VISIONS BY - Issue No. 5 Virtual Launch 1/3

VISIONS BY - Issue No. 5 Virtual Launch 2/3

VISIONS BY - Issue No. 5 Virtual Launch 3/3


Alice Sparkly Kat

A dragon is more than just a natural being or a mystical being. A dragon is an imaginary being. It takes imagination to create a dragon.

Dragons are created when living beings collaborate with water. If a dragon is a metaphor, then it is a metaphor for power. Power is just the distribution of energy. Power forms when water flows from high to low. It forms when the small works on the big. As above, so below; as below, so above.

Hibai Arbide

Since March 2020, the Greek coastguard has been systematically carrying out pushbacks from the Greek islands. Although there are records of this illegal practice dating back more than a decade, it wasn’t until the New Democracy government came to power that these pushbacks became a structural tool of border policy. There are two main forms. The first occurs when the Greek coastguards intercepts a boat at sea. Often, the uniformed officers in the coastguard patrol boats are accompanied by hooded, armed men dressed in black military-style clothing that is not an official uniform. They break the engine of the boat carrying the migrants, or remove it and throw it into the sea, leaving the inflatable dinghy adrift. Often, to access the engine, they use long metal rods, which are also used to beat the refugees if they get between the hooded men and the engine. Having your children set adrift in a powerless boat with dozens of other people is one of the most horrifying experiences reported by those who come, frequently, directly from war. And yet, the second form of pushback is even more terrifying. It involves the use of life rafts.

Hannah Meszaros Martin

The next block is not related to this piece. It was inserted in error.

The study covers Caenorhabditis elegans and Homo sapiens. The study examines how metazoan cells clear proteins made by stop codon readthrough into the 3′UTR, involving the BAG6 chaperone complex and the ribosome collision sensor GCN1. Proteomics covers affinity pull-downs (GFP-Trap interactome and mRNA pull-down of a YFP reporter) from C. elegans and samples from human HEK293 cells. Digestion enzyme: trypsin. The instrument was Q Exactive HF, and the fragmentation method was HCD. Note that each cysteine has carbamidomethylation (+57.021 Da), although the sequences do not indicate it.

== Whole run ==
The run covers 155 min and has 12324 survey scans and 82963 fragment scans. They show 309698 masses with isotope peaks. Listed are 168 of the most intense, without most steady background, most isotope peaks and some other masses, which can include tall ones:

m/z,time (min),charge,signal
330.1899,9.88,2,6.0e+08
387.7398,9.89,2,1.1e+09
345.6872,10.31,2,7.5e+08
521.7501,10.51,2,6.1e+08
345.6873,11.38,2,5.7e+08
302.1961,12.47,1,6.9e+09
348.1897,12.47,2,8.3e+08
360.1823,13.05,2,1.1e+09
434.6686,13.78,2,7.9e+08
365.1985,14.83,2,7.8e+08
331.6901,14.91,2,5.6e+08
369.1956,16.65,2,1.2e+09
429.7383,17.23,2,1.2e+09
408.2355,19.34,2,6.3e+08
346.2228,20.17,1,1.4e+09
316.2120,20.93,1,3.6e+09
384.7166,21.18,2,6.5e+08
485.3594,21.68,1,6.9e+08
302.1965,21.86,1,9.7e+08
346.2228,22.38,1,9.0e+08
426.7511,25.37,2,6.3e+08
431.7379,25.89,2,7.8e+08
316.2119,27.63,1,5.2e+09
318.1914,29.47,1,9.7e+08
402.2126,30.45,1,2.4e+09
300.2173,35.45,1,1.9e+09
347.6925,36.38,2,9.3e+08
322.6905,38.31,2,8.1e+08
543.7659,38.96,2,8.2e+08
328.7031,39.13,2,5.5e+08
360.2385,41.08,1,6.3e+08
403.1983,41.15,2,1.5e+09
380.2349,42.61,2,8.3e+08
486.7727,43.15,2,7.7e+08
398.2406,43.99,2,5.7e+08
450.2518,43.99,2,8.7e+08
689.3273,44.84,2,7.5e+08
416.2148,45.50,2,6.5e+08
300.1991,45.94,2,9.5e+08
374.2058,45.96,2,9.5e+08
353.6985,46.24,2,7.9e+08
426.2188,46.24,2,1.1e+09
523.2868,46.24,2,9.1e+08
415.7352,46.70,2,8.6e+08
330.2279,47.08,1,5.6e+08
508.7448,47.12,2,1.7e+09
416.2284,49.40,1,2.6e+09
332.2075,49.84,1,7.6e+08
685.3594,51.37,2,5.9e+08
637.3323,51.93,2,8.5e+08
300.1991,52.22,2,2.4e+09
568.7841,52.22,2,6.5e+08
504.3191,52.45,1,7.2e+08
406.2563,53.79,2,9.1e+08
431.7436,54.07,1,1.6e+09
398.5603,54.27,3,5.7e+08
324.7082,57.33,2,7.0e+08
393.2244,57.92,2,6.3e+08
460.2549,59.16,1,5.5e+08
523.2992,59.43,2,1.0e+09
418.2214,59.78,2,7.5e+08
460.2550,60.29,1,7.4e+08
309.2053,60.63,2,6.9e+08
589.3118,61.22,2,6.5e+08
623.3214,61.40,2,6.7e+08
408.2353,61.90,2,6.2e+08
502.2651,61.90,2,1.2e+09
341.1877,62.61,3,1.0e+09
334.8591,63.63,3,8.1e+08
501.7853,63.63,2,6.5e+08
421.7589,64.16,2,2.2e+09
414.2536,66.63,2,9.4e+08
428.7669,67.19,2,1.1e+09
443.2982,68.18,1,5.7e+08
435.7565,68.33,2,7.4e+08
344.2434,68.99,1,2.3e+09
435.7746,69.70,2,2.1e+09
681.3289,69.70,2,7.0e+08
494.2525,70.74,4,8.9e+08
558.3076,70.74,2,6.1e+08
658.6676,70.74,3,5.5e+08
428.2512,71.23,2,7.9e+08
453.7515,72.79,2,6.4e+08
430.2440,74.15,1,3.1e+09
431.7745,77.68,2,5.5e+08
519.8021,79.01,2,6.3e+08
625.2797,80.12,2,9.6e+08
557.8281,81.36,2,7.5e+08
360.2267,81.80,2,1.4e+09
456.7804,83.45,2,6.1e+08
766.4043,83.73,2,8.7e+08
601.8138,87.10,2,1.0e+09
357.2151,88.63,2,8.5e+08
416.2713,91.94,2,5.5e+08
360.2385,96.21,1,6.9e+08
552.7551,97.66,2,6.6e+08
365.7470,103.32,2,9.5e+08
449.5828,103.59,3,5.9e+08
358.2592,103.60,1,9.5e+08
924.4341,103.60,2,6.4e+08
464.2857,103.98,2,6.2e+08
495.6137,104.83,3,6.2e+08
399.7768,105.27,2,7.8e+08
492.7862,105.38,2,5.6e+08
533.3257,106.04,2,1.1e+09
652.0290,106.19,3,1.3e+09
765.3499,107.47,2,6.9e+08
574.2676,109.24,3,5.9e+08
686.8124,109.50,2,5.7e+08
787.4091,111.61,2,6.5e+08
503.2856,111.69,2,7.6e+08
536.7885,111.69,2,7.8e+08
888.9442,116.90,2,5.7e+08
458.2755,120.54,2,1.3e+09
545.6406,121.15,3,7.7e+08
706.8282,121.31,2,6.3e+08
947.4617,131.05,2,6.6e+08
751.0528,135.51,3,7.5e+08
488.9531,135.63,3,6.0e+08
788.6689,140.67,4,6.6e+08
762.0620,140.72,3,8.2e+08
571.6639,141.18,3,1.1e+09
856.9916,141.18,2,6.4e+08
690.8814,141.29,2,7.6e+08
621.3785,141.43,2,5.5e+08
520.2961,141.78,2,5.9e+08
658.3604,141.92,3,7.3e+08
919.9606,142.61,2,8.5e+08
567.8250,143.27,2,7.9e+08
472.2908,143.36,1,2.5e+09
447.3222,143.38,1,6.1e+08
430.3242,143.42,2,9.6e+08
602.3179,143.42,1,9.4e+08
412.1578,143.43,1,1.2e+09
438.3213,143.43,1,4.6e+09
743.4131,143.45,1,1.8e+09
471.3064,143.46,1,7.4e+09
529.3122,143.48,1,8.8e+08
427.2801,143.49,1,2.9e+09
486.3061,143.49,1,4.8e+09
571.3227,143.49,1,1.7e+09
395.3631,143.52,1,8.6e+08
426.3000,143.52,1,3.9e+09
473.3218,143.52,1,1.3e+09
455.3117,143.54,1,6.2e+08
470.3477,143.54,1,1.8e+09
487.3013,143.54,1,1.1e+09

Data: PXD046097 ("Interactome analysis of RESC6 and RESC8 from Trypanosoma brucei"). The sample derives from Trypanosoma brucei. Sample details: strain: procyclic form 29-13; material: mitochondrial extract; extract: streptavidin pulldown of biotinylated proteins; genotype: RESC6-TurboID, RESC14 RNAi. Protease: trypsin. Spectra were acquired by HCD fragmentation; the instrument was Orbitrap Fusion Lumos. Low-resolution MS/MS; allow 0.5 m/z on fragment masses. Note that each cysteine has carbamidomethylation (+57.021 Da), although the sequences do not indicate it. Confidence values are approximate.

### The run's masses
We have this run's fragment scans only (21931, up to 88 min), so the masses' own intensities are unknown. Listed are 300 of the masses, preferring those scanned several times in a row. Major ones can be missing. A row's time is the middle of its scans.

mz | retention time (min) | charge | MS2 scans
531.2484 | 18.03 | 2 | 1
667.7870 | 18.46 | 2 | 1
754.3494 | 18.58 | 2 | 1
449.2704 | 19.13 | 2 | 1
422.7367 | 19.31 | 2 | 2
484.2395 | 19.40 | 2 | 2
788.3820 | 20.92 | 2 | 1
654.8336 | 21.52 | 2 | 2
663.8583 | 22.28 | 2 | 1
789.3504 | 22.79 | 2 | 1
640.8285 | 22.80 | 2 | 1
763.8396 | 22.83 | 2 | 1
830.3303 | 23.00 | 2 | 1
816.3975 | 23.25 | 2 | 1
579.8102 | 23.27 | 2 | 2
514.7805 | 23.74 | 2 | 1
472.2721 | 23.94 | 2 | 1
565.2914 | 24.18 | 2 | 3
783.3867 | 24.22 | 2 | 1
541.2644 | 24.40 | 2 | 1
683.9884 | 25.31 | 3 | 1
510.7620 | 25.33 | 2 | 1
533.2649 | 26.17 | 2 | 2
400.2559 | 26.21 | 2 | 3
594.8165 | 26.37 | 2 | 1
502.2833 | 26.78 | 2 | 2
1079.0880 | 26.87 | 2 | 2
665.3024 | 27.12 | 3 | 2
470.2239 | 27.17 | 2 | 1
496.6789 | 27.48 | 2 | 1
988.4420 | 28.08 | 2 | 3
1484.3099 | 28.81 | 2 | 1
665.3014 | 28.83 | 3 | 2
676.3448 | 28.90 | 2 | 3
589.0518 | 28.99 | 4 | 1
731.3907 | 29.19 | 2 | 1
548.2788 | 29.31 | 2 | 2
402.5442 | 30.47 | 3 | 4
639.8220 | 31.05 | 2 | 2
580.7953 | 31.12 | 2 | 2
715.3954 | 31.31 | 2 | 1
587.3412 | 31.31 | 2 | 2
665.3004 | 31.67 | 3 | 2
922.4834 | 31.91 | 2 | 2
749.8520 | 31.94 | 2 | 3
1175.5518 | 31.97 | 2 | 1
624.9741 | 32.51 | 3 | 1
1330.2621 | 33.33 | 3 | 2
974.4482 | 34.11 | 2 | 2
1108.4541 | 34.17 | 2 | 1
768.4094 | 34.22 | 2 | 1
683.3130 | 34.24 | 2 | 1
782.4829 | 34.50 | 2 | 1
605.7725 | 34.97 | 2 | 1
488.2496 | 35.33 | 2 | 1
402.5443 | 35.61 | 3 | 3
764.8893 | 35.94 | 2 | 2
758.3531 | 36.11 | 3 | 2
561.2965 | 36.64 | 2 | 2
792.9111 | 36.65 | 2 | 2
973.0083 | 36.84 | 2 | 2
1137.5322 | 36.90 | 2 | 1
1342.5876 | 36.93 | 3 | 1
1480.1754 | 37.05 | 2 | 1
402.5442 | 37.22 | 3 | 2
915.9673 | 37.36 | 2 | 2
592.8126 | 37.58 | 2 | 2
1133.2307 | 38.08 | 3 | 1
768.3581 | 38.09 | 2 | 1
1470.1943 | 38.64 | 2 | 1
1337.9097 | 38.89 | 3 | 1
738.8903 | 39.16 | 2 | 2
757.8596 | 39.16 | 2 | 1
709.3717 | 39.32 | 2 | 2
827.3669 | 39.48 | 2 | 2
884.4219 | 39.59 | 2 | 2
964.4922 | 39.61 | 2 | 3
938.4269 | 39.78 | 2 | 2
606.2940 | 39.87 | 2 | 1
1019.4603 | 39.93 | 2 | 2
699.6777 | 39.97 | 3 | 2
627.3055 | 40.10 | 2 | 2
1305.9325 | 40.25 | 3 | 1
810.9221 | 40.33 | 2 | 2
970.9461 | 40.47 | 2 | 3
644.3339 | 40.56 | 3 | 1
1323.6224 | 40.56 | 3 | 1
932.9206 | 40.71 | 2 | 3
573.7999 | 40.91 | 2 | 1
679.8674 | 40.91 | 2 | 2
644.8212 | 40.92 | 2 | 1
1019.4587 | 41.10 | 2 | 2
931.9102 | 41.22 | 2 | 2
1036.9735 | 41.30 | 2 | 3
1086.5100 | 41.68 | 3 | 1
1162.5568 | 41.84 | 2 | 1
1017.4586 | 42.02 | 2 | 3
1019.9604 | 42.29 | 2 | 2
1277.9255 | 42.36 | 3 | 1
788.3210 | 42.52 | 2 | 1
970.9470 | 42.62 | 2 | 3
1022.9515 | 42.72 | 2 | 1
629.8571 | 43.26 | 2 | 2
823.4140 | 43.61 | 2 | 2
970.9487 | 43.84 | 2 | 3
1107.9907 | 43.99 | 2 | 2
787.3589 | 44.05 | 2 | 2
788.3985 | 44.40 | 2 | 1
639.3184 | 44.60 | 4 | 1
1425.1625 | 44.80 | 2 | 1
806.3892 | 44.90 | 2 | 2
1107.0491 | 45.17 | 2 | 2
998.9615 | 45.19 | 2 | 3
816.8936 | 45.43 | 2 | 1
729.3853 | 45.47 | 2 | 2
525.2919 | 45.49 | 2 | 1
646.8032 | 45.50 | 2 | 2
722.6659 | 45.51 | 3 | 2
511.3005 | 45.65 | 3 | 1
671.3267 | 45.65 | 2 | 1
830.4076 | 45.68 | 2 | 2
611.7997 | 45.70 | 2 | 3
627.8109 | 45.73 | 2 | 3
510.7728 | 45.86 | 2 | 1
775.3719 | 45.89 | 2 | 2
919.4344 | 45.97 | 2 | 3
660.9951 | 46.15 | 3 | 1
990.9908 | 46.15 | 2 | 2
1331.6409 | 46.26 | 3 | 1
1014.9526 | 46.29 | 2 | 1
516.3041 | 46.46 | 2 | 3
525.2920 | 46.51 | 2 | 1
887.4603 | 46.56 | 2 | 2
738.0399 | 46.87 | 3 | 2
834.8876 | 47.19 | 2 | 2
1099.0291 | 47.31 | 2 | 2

The descendants of Escobar’s original four are now unfortunately (for them) referred to as ‘cocaine hippos’. Cocaine is the alkaloid derivative of the coca plant, the substance which helped Escobar to construct the forms of sovereignty that made the importation of the hippo possible in the first place (the authors of the term were either thinking of this or the film Cocaine Bear). Coca is another outlawed being that can be killed with impunity.10 The enforced eradication of the plant with the herbicide glyphosate is an example of how in the long durée of the Colombian war, the concept of the outlaw encompasses a full-spectrum of different beings, both human and non-human, and has shaped the ways in which violence has been conducted. The coca leaf, posited as the enemy of the state, is subject to a mass, legalized, and enforced eradication. These outlawed specters of the state, the plants, animals, and the humans who live by their side, the hippo who escapes a drug lord’s pleasure palace, the body(ies) of the guerrilla, living not only in the forest but also within the city walls, are the ones who can be hunted down and killed with impunity. The construct of the outlaw has produced a border that has defined the human subject, the sovereign, and who/what it is permissible to kill or let die.11 Who is mourned and who is buried in a shallow grave along the Magdalena River, whose head is hung on a CEO’s wall filled with the dead of the world.

Conall Kearney

“7 km from the frontline and 1 km underground, the men and women of the Pokrovsk coal mine continue to work even though the Russian military is slowly advancing in their direction. Since the start of the full-scale invasion of Ukraine in 2022, over half of the workforce in this mine has quit to join the Ukrainian military. Despite the smaller workforce, work continues as usual below ground as the mining industry is vital to the war effort by providing fuel and raw materials to the military. Just weeks before my visit it was struck by a Russian artillery strike, which resulted in one person being killed and many buildings above ground being badly damaged. However, the threat of violence does not deter the workforce. Every day, hundreds of workers still show up despite the distant boom of artillery. I arrive at the mine as a shift change is taking place, men completely black with coal dust exit a lift, the whites of their eyes and teeth presenting a stark contrast compared to the rest of their bodies. Most stay silent as they file past me and clean themselves before going home, a nod of recognition or a slap on the back as a bus load of spotless miners arrive for the next 12- hour shift.”